Middle schoolers aren’t allowed to drive, they can’t vote, and they still have a few years until they’re old enough to watch R-rated movies. So should we allow them to entangle themselves in the web of romantic love by permitting them to pair off and “date”? Personally, I don’t think they are ready. I don’t think they have the emotional maturity to properly evaluate or handle the feelings associated with eros (passionate, romantic, sexual) love. Time and time again, I have witnessed middle schoolers who begin to “date” awaken this eros, only to then become so enveloped by it that it consumes nearly every waking moment and thought. And many of us have seen the devastation a middle school breakup can cause, especially for young girls.
Parents, it may seem cute and innocent that your 12 or 13 year old has a boyfriend/girlfriend, but heed the words of the Shulamite woman. Don’t encourage and enable them to start awakening love before the time is right.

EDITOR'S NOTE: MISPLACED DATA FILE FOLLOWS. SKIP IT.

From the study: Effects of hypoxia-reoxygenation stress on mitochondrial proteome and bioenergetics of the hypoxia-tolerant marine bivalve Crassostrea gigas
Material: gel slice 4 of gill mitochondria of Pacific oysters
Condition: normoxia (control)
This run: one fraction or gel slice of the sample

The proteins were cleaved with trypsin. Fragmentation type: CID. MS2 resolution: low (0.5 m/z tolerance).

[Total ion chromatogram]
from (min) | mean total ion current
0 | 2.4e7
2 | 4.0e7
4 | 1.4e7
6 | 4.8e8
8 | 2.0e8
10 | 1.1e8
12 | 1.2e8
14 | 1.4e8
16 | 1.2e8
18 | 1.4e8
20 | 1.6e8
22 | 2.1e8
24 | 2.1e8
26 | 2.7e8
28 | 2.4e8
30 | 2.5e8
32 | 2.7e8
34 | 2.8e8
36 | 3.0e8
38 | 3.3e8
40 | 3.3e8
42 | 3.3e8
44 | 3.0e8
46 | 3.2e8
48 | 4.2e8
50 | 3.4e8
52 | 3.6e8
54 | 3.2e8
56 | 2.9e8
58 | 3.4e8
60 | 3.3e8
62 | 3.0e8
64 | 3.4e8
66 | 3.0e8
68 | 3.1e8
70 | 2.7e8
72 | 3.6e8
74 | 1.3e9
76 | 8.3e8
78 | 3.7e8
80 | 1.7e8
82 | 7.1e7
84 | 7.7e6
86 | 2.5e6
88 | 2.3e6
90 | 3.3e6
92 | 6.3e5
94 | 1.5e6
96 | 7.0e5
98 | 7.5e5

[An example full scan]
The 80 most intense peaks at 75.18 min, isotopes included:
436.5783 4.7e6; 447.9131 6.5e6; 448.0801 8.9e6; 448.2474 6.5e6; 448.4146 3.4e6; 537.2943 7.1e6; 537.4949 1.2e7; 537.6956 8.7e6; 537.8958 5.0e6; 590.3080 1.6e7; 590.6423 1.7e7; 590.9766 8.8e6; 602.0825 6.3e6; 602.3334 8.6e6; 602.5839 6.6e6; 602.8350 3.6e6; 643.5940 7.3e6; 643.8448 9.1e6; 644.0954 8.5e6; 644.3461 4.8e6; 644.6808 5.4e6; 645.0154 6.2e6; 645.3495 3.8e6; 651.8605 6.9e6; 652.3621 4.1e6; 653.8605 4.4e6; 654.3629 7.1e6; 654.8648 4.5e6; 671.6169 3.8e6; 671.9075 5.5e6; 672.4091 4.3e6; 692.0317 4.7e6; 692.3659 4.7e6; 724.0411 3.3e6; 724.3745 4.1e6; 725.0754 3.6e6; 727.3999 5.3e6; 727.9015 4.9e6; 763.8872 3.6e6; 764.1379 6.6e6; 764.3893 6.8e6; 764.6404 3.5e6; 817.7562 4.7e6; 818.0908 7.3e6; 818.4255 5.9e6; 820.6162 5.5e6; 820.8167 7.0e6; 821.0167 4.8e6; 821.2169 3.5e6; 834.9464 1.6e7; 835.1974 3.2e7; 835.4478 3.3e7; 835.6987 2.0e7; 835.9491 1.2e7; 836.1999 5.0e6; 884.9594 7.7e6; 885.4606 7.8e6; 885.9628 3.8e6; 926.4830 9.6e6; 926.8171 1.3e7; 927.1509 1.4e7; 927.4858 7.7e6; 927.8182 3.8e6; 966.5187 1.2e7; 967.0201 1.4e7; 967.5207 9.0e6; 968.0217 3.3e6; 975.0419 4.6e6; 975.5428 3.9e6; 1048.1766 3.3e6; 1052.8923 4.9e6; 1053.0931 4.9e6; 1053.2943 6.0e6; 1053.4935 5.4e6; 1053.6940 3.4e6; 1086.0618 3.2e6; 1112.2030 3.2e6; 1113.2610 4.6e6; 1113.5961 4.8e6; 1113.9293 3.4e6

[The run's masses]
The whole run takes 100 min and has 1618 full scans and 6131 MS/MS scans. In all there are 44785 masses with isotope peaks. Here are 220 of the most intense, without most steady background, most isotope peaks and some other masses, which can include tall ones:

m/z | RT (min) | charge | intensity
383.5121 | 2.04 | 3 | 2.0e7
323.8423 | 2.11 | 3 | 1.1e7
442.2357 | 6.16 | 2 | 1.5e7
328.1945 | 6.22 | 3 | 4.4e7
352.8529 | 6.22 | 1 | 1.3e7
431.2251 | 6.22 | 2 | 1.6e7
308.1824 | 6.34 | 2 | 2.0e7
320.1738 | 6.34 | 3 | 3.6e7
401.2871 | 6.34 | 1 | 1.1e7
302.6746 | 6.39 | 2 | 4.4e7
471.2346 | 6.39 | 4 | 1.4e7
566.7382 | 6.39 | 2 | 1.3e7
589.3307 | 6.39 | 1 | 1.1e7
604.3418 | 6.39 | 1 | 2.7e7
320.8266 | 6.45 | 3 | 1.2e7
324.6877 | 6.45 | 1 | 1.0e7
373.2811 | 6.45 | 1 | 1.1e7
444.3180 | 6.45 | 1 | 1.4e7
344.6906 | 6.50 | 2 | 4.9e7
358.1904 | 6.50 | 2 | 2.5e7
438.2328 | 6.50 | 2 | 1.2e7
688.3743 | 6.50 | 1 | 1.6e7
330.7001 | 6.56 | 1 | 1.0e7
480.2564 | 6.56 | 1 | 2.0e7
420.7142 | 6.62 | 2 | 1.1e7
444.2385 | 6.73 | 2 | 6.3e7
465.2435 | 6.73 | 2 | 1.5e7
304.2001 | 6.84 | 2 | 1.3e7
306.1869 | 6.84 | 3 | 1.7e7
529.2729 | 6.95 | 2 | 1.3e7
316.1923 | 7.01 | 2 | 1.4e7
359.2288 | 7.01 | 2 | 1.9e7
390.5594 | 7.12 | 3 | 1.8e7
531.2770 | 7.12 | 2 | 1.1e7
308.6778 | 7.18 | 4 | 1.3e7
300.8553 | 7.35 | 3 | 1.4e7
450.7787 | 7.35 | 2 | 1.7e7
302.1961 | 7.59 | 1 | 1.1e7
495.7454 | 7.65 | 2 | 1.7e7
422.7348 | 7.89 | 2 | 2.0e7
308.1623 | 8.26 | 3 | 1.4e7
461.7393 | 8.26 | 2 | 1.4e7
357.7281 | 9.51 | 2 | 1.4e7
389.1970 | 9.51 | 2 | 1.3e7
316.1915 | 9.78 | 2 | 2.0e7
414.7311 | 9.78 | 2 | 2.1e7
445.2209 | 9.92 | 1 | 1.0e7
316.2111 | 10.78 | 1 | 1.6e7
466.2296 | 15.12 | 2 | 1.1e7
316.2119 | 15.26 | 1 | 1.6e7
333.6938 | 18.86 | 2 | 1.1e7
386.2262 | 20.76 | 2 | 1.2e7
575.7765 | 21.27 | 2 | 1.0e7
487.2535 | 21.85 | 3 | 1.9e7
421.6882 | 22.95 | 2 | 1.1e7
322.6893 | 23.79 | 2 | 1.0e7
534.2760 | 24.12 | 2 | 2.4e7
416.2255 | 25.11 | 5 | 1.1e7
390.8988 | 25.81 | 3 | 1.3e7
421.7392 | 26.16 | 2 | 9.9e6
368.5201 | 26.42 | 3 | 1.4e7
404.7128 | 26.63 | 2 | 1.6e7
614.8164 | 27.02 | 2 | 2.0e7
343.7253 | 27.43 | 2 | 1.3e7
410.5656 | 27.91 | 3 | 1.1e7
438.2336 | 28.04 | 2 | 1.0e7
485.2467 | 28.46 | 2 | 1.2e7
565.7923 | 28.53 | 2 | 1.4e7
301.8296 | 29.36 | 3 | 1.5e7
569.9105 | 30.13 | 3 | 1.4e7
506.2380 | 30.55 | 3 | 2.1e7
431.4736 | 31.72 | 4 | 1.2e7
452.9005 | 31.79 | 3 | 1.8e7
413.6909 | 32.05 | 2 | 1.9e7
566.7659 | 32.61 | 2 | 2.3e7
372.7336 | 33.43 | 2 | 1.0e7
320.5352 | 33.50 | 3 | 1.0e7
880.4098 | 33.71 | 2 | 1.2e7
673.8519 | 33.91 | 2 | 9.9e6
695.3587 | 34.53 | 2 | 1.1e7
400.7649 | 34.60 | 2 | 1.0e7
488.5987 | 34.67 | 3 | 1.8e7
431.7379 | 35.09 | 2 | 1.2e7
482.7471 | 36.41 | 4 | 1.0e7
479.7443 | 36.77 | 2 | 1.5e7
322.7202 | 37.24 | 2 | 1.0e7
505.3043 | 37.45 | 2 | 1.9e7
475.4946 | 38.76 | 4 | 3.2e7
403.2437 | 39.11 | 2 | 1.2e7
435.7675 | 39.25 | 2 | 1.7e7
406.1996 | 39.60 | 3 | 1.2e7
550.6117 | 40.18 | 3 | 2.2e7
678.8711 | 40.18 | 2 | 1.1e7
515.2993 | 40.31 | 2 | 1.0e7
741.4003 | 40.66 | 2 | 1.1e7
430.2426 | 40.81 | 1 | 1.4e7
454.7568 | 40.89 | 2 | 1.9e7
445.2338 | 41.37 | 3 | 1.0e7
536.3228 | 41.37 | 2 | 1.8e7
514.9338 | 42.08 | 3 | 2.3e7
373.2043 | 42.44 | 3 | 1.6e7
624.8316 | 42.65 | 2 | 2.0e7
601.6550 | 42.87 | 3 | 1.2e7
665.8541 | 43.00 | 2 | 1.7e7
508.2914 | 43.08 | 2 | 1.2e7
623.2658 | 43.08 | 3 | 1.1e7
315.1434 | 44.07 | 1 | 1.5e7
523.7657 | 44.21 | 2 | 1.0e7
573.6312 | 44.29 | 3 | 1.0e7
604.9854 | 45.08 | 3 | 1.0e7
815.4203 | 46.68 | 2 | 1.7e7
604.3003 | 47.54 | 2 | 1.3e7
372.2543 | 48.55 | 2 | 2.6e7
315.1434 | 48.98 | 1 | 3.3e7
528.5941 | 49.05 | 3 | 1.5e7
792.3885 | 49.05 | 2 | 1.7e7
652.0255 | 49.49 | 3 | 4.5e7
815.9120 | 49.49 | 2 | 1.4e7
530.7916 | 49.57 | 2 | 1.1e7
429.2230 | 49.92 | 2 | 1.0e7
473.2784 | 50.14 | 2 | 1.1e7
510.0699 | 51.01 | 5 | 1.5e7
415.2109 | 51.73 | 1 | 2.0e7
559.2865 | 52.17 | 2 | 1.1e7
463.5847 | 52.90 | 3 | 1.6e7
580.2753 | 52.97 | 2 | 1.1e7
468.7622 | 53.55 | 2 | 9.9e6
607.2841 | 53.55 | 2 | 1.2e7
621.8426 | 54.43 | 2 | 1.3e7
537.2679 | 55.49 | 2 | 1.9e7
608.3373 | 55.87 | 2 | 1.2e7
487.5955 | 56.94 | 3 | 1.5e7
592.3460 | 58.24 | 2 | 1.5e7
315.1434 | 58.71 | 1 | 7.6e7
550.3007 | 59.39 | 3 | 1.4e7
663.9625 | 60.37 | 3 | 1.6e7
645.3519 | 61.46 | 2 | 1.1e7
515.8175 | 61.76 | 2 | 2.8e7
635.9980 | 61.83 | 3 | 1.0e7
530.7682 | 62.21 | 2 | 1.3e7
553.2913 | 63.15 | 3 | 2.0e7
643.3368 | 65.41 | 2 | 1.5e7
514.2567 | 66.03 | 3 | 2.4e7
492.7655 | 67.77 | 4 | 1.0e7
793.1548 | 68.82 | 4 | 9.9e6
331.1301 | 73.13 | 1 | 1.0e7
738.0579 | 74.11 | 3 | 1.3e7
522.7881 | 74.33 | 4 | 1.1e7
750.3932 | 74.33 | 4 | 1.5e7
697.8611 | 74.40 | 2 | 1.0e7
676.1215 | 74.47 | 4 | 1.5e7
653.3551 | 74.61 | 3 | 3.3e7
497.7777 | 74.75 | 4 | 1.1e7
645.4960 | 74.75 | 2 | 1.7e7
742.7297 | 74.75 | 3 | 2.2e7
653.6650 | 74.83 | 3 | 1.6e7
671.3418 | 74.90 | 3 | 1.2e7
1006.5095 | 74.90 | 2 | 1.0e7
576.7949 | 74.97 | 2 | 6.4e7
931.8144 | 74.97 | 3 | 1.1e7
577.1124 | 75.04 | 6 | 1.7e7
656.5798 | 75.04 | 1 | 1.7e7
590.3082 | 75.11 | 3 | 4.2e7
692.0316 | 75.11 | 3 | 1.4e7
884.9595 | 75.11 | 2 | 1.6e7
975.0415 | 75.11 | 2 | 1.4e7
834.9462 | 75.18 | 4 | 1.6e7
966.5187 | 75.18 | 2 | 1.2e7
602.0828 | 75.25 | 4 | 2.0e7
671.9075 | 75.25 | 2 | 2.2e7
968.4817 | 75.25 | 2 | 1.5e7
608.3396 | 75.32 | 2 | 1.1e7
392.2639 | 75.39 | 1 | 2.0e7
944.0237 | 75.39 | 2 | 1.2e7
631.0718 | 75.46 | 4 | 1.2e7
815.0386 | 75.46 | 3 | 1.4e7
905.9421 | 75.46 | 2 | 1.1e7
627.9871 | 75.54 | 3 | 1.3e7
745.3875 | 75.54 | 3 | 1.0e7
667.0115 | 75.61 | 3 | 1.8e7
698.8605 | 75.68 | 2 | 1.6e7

Hanging Out Without Pairing Up
Please don’t mishear me. I’m not saying the next time you throw a pool party that the boys and girls need to have separate swim time. Obviously that is a little extreme, but I don’t think discouraging boyfriends, girlfriends, dates and dating for your middle schooler is.
Young men and young women need to learn how to interact with one another in healthy, nonsexual, unromantic ways. This is where their energy and efforts should be focused in young adolescence. As Paul commands Timothy to treat young women as sisters in all purity (mind and body), our young teens need to learn to do the same (1 Tim. 4:2). Allow and encourage middle schoolers to hang out in mixed gender groups and crowds, but consider postponing the dating world for your child lest you find a very short star-crossed lover roaming the halls of your house.